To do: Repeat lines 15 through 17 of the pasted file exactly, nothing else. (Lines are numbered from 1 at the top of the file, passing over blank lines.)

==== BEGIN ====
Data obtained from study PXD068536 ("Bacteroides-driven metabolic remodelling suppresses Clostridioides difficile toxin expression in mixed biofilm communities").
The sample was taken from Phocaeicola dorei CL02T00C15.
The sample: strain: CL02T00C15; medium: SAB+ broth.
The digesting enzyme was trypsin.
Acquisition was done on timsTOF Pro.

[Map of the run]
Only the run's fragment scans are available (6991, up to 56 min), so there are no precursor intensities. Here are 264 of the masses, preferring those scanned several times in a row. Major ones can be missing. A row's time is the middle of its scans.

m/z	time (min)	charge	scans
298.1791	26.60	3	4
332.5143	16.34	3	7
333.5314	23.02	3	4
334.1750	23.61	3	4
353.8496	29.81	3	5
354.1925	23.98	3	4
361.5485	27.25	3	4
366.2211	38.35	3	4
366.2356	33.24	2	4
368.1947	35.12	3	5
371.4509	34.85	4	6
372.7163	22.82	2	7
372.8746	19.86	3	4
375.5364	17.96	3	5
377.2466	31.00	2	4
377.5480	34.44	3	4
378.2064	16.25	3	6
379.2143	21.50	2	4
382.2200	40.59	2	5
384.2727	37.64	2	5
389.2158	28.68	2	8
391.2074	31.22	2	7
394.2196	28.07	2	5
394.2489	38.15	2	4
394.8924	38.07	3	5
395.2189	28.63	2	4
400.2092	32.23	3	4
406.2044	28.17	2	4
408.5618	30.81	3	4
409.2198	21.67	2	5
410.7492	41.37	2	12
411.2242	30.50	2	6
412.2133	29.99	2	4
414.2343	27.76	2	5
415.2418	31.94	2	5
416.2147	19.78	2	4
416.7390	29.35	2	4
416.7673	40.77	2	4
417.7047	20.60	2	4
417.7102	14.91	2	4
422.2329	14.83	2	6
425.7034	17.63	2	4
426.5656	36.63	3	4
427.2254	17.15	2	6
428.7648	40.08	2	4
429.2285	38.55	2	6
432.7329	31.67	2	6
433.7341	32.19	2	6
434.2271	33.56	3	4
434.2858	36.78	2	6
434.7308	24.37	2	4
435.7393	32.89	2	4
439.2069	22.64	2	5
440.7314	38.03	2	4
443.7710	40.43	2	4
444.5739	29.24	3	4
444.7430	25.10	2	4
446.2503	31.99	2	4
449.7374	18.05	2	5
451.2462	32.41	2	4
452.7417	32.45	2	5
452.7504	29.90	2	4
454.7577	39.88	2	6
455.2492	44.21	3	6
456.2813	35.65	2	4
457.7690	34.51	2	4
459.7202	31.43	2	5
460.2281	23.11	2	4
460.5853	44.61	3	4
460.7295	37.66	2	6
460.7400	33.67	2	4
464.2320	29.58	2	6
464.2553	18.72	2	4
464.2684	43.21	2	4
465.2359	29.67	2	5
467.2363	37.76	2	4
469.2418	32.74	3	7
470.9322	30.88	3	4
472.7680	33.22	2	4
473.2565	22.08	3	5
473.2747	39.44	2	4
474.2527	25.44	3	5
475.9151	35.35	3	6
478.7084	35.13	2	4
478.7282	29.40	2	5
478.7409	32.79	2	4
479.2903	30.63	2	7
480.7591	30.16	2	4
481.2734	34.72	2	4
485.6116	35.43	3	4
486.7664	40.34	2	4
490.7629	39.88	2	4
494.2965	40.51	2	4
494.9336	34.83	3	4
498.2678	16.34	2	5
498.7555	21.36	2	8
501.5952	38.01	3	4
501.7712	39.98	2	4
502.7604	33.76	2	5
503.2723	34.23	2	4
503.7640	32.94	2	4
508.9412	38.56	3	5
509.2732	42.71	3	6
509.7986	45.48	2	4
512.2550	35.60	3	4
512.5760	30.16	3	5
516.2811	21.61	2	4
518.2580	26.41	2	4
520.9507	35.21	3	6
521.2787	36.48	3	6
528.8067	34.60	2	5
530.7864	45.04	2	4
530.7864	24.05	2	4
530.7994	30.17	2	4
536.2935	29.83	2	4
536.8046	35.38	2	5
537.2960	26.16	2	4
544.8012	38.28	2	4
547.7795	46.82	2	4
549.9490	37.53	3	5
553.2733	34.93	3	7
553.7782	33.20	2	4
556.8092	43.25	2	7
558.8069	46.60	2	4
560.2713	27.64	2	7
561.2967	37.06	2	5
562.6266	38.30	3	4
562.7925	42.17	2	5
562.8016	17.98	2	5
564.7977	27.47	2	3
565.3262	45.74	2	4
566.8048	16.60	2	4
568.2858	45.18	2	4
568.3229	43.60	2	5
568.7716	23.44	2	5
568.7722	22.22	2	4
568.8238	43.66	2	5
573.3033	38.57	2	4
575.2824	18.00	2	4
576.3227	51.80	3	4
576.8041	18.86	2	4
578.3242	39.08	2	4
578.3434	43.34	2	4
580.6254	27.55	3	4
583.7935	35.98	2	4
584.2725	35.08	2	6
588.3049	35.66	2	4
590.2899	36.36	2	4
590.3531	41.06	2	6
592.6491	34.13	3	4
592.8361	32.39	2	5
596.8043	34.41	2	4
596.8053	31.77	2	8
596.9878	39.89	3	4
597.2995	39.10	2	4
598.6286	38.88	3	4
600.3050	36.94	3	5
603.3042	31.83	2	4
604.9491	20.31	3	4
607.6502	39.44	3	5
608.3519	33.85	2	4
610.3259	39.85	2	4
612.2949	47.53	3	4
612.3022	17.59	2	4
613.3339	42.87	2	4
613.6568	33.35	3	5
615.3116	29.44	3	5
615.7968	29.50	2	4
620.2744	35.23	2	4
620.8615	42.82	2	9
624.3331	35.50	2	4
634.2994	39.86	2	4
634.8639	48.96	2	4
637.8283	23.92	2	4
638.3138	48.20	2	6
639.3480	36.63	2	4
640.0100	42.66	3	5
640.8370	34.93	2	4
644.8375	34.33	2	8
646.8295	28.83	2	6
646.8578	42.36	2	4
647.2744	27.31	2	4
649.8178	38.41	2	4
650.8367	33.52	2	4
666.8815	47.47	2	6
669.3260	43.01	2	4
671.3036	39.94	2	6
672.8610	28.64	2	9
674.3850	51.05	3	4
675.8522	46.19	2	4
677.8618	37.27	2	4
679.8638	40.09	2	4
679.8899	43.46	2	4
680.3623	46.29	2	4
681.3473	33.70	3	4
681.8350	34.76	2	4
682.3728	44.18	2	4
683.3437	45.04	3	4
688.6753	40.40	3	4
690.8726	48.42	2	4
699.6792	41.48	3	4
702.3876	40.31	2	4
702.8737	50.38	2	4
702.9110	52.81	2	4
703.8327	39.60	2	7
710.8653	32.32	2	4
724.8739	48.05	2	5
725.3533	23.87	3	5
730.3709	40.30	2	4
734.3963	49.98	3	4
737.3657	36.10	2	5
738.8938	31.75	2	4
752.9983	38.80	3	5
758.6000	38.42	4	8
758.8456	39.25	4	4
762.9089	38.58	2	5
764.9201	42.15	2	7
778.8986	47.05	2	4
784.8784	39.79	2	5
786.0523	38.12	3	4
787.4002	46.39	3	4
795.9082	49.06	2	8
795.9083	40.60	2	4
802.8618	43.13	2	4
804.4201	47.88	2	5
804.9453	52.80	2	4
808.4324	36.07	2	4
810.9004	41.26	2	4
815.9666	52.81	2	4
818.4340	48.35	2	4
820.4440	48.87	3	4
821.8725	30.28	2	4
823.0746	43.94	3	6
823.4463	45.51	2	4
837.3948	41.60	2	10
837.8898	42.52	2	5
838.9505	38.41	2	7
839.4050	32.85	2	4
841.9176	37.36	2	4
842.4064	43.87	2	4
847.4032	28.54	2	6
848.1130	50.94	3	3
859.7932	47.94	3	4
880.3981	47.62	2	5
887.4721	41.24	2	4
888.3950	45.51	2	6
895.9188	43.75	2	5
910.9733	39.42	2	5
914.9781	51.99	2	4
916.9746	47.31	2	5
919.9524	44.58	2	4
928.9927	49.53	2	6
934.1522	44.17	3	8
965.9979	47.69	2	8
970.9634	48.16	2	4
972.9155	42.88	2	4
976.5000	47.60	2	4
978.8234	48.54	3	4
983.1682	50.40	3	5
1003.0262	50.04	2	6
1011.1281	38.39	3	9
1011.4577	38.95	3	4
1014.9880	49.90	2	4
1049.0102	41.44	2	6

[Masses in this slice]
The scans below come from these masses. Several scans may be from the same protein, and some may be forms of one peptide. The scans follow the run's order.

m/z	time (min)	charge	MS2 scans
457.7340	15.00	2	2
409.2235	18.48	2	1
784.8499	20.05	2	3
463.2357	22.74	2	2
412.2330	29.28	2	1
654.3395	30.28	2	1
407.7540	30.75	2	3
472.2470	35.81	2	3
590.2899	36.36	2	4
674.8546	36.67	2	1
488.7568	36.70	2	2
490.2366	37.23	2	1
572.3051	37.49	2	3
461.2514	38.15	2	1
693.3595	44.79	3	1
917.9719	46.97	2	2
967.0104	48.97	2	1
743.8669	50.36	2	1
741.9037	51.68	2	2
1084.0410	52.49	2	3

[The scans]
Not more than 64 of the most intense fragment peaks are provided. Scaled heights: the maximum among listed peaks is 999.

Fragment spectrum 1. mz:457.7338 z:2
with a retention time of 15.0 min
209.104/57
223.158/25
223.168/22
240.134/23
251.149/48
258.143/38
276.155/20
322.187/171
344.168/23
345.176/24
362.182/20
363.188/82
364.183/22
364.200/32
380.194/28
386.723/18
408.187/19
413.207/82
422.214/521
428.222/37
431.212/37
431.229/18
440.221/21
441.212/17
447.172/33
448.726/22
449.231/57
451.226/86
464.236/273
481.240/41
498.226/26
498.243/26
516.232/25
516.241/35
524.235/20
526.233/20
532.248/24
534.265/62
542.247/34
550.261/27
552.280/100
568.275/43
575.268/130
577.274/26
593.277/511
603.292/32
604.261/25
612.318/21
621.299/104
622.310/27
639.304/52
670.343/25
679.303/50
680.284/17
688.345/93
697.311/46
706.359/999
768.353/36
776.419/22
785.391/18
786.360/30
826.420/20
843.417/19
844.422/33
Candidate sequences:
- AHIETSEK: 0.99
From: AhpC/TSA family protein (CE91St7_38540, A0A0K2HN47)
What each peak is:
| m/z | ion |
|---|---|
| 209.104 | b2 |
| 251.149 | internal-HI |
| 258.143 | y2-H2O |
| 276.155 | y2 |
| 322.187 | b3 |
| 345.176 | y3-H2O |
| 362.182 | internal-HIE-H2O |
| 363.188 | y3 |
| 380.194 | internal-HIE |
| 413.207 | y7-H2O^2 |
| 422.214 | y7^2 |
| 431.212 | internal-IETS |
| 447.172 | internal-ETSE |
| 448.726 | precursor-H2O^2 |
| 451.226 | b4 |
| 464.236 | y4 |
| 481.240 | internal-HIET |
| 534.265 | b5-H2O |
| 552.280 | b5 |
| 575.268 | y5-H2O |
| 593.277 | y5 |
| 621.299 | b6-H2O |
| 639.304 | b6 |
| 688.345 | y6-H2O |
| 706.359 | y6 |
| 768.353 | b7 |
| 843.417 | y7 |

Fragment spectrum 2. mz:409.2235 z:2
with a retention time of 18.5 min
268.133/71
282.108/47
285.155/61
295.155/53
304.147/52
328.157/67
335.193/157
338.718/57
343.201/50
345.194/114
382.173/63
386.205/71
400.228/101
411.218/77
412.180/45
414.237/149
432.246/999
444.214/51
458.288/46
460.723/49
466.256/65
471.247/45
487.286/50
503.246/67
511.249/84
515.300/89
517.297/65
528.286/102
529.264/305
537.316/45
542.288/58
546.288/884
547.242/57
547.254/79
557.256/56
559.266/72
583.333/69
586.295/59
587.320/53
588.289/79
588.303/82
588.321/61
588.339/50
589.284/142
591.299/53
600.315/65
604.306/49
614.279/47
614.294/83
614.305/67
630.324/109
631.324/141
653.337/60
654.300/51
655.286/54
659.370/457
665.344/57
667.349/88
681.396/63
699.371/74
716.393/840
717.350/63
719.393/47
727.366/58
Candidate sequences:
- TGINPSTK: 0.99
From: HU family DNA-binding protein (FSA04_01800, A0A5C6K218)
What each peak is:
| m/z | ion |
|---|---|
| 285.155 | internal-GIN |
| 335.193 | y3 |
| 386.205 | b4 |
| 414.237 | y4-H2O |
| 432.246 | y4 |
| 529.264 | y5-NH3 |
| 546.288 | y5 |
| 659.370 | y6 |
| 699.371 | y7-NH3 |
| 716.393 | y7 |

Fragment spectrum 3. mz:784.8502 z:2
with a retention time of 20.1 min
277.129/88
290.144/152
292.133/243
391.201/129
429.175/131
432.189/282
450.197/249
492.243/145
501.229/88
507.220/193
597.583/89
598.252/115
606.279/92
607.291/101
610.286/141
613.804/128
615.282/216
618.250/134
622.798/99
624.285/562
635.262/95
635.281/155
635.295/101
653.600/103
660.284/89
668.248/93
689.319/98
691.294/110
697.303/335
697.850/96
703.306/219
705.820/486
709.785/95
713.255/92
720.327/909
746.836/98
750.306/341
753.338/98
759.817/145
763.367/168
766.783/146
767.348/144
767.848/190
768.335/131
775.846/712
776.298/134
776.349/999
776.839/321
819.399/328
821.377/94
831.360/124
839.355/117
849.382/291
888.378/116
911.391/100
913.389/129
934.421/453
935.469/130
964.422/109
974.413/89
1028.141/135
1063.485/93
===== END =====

361.5485	27.25	3	4
366.2211	38.35	3	4
366.2356	33.24	2	4